As harvests come in across Britain, we always enjoy pictures of giant vegetables appearing at various shows. But the tale of the biggest of the lot is absolutely fascinating. Martin Fone, author of 'Fifty Curious Questions', investigates.

The 'Maggie Murphy potato' weighing a purported 86lb 10oz. This picture was published in The Strand Magazine in 1897. (Image by Ken Welsh/Design Pics/Corbis via Getty Images)

The ‘Maggie Murphy potato’ weighing a purported 86lb 10oz. This picture of Joseph Swan’s potato was taken by Adam Talbot and published, among other places, by The Strand Magazine in 1897. (Image by Ken Welsh/Design Pics/Corbis via Getty Images)

The short answer is simple: it was 8lb 7oz, and grown by Peter Glazebrook from Northamptonshire in 2010.

The long answer, however, is absolutely fascinating – and involved an international hoax that still resonates today, and which involves an early (albeit far from the first) tale of ‘Photoshopping’ a picture.

There are three main protagonists in our story; a potato grower named Joseph Swan, the editor of the Loveland Reporter, one W L Thorndyke, and Adam Talbot, a photographer.

Swan was very proud of his spuds, claiming to have grown 26,000 pounds of the tuberous crop in one year on a single acre of land on his farm just outside the Colorado town of Loveland. The Loveland street fair was on the horizon and Thorndyke suggested that the farmer should indulge in a spot of advertising to boost the sale of his crops. His idea was to create a photograph featuring Swan proudly bearing a massive potato. The resulting image could be used as a flyer to promote Swan’s wares.

Thorndyke enlisted the services of Talbot who, considering he had neither a computer nor any clever software, showed considerable ingenuity in creating the required photo. He took a picture of a spud, blew it up as large as the limits of the then technology allowed him, stuck the image on to a board which he had cut out and then got the smiling Swan to pose with the giant potato on his shoulder.

“The original story spread like wildfire nationally and internationally and Swan was inundated with requests to see the spud”

The image seemed to do the trick, causing mirth and merriment amongst the locals, many of whom requested copies. All was well until in 1895 a picture got into the hands of a New Yorker called Dumont Clarke, who impressed by the inscription on the back stating that the potato was 28 inches in length by 14 inches wide and had been exhibited in the offices of the Loveland Reporter, passed it on to the Scientific American magazine.

Editorial standards must not have been very robust at the time as the Scientific American published it as a news item with an impressive engraving of said spud on 18th September 1895. They soon realised that the photo was a fake and printed an angry retraction; ‘the photo…proves to be a gross fraud, being a contrivance of the photographer who imposed upon us as well as others. An artist who lends himself to such methods of deception may be ranked as a thoroughbred knave, to be shunned by everybody.’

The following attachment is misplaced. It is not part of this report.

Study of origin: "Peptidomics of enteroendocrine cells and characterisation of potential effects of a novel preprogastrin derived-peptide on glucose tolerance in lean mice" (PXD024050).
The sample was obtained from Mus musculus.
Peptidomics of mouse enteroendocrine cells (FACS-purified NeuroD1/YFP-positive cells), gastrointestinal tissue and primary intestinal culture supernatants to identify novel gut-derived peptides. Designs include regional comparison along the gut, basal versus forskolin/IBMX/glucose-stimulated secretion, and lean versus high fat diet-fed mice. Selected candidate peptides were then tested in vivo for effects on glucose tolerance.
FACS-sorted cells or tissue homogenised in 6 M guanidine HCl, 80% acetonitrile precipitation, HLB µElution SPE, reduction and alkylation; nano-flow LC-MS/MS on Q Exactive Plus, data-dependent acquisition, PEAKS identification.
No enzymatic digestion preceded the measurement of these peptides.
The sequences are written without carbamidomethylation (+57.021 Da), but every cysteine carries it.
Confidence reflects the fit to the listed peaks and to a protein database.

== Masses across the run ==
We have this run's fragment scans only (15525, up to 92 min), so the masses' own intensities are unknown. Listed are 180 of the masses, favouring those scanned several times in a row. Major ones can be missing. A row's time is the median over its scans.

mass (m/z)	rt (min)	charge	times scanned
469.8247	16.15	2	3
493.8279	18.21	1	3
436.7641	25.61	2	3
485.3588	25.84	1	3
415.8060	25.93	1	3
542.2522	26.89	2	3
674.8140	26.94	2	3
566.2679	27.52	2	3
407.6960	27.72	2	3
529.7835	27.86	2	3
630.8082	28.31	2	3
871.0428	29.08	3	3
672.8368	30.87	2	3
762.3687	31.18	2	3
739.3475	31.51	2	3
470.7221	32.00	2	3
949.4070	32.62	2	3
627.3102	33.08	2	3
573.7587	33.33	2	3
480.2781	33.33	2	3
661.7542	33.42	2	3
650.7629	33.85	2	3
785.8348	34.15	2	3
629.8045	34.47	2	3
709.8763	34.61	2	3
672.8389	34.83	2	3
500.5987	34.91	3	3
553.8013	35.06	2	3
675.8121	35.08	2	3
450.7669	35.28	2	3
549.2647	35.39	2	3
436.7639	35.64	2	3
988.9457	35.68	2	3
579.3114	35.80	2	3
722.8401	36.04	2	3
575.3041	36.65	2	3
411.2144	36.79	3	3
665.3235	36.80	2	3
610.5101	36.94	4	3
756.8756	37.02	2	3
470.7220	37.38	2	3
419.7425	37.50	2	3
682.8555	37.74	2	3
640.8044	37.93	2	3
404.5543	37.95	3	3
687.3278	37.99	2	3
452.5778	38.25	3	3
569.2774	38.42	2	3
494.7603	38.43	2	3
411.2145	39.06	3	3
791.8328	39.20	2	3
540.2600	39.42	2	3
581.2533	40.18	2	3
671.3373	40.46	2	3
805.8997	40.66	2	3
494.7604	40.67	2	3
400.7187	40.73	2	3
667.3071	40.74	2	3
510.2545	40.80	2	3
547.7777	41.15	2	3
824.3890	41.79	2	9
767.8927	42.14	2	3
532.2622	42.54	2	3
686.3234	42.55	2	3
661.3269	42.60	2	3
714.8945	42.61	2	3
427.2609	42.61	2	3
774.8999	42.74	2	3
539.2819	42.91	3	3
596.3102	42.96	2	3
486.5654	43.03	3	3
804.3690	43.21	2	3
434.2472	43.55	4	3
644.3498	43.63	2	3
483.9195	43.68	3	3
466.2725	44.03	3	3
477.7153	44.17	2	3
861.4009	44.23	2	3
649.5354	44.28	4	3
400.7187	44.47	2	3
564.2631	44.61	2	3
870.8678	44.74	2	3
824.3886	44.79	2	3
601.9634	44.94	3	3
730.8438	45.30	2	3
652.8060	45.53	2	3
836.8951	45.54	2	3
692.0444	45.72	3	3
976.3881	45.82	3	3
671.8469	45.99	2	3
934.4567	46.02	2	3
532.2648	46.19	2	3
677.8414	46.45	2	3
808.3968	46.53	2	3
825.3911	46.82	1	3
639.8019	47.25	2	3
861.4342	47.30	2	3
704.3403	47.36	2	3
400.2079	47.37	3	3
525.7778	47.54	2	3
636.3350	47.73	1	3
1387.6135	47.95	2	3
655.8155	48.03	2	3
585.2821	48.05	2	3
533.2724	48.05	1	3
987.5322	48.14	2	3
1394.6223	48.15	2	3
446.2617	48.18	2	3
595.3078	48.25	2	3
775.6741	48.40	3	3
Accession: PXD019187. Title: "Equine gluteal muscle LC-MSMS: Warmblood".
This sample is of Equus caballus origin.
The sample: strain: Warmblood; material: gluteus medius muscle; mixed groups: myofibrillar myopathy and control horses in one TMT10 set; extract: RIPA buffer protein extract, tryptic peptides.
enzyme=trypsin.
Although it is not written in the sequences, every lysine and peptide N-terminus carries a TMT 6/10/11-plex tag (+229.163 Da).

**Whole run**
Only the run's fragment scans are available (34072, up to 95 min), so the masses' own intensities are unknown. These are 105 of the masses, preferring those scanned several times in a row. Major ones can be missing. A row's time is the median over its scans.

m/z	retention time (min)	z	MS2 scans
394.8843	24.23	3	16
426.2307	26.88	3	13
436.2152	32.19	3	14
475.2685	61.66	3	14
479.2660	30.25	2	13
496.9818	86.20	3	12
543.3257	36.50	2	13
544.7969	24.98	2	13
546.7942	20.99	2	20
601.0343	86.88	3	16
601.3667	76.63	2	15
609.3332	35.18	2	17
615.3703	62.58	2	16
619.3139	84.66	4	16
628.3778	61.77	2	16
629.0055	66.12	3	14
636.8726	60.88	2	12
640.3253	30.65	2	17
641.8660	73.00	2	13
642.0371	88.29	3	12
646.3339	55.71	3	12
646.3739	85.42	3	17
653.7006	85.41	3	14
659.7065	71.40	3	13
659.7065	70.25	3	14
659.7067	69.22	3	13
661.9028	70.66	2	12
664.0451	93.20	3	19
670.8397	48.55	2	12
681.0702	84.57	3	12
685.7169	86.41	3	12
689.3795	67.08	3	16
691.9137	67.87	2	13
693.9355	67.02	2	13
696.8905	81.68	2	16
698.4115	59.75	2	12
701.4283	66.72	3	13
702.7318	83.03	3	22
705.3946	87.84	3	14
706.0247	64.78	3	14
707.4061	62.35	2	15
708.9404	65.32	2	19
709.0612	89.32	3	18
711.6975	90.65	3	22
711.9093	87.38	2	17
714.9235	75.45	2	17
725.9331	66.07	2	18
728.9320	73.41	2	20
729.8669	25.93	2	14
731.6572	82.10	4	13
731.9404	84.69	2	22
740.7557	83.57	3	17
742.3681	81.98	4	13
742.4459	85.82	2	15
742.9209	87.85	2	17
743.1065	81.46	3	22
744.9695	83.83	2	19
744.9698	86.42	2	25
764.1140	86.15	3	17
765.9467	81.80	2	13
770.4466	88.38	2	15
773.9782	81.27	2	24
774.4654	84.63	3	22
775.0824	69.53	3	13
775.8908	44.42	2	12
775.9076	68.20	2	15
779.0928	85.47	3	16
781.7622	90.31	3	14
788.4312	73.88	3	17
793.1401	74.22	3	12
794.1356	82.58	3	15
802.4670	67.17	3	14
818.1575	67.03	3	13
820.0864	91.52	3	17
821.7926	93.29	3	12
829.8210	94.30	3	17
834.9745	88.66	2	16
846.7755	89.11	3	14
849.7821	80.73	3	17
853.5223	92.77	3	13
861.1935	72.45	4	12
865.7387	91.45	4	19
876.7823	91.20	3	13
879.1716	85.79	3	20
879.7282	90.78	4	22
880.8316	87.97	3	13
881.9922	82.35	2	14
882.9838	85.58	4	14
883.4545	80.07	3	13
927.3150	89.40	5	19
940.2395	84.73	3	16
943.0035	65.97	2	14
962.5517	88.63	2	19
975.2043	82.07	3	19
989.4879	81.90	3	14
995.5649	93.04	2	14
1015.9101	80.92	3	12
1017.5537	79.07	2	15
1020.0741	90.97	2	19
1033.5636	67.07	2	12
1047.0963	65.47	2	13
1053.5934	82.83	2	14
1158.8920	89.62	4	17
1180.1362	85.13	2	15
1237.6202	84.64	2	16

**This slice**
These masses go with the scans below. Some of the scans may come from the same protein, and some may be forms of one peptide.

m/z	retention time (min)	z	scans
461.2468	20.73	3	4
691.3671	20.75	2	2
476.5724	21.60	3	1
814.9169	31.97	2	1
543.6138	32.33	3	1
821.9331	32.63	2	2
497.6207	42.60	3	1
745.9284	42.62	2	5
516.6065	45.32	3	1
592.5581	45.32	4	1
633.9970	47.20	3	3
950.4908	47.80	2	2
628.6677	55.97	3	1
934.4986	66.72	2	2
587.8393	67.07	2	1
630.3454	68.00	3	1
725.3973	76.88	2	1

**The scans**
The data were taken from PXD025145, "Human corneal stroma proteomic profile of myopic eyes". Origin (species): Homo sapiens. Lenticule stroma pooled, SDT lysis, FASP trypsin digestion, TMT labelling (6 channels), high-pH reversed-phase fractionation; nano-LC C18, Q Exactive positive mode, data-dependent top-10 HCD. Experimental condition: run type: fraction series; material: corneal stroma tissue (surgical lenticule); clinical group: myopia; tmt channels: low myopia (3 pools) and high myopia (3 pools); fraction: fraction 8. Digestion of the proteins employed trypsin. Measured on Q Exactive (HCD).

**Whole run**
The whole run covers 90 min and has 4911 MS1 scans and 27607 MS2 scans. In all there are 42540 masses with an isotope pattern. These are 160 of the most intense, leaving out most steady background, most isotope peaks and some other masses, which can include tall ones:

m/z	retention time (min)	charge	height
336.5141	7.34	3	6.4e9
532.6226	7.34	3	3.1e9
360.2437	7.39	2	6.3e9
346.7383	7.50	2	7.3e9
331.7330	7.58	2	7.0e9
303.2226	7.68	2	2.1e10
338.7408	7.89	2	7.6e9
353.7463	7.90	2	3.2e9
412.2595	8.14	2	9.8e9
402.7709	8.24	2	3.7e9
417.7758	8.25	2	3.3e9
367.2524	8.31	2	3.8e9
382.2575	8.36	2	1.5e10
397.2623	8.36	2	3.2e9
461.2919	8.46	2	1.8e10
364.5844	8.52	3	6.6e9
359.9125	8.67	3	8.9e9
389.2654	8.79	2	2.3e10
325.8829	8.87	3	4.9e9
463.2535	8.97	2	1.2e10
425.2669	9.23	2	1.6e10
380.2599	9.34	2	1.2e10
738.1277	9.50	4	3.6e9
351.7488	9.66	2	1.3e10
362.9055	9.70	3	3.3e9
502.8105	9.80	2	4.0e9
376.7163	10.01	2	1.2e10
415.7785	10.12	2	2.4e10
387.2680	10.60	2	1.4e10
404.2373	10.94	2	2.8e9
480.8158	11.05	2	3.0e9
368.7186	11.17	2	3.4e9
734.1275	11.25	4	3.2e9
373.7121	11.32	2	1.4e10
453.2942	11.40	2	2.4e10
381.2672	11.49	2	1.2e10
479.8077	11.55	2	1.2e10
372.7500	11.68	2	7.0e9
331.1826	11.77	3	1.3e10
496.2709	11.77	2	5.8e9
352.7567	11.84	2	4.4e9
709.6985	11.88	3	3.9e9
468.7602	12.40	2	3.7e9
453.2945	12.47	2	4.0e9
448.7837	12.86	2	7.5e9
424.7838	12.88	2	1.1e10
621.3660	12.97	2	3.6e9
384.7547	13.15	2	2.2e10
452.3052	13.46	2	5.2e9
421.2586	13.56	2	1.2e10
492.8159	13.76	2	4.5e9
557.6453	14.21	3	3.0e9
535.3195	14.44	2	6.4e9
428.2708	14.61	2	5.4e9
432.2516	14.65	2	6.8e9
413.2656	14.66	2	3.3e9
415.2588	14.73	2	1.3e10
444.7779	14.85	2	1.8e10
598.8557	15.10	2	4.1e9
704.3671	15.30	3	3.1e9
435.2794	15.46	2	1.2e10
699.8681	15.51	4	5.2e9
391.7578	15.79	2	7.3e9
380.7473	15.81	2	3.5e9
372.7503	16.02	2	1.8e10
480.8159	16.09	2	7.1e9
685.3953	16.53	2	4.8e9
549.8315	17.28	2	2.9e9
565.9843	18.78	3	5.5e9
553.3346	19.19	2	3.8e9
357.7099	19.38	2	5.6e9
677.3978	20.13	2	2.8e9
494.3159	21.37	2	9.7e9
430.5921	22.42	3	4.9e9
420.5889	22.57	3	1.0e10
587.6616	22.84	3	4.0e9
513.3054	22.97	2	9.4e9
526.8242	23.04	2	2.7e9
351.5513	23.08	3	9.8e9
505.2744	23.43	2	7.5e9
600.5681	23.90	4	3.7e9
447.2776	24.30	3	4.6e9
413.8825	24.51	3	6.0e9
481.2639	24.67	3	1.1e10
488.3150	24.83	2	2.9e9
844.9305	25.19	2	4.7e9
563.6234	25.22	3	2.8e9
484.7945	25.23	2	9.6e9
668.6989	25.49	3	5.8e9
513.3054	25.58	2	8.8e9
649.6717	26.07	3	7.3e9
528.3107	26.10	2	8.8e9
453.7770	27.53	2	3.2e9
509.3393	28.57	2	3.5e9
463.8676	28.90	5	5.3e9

But the genie was out of the bottle. The original story spread like wildfire nationally and internationally and Swan was inundated with requests to see the spud or to have some seeds from the plant so that they could grow their own mammoth potato. Swan grew tired of explaining that it was a hoax which had got out of hand, resorting in the end to saying that it had been stolen.

The story did the rounds again, when it was featured, with the original photograph, in the London magazine, the Strand Magazine. They too printed a retraction but it still reappears every now and again to this day.

Whether Talbot’s photograph isn’t the first example of a doctored image – artists and photography pioneers had been making cameras lie for decades –  but it was certainly the first to gain international traction and helped inspire all sorts of imitators. With the cost of photography tumbling there was a fashion amongst photographers to create images, reproduced as postcards of impossibly large farm and dairy products. They proved immensely popular. Whether Talbot was tapping into this trend or was the forerunner is unclear. It was a remarkable feat, however you look at it.

As for the real record holder, Mr Glazebrook? His potato is all well and good, but wait until you see his onion… and his marrow, and his cauliflower, and his carrot…

Peter Glazebrook with his world record onion (Alamy)

Peter Glazebrook with his world record onion (Alamy)

Peter Glazebrook, from Newark in Nottinghamshire, with a 20lb carrot

Peter Glazebrook, from Newark in Nottinghamshire, with a 20lb carrot (Alamy)

 

Peter Glazebrook with a 66.8kg marrow (Photo by Charlotte Graham/REX/Shutterstock)

Peter Glazebrook with a 66.8kg marrow (Photo by Charlotte Graham/REX/Shutterstock)

 

Peter Glazebrook with his wife Mary and his giant cauliflower, believed to be worthy of The Guinness Book Of Records (Photo by Jenny Goodall/Daily Mail/REX/Shutterstock)

Peter Glazebrook with his wife Mary and his giant cauliflower, believed to be worthy of The Guinness Book Of Records (Photo by Jenny Goodall/Daily Mail/REX/Shutterstock)

Martin Fone is author of ‘Fifty Curious Questions’ – find out more about his book or you can order a copy via Amazon.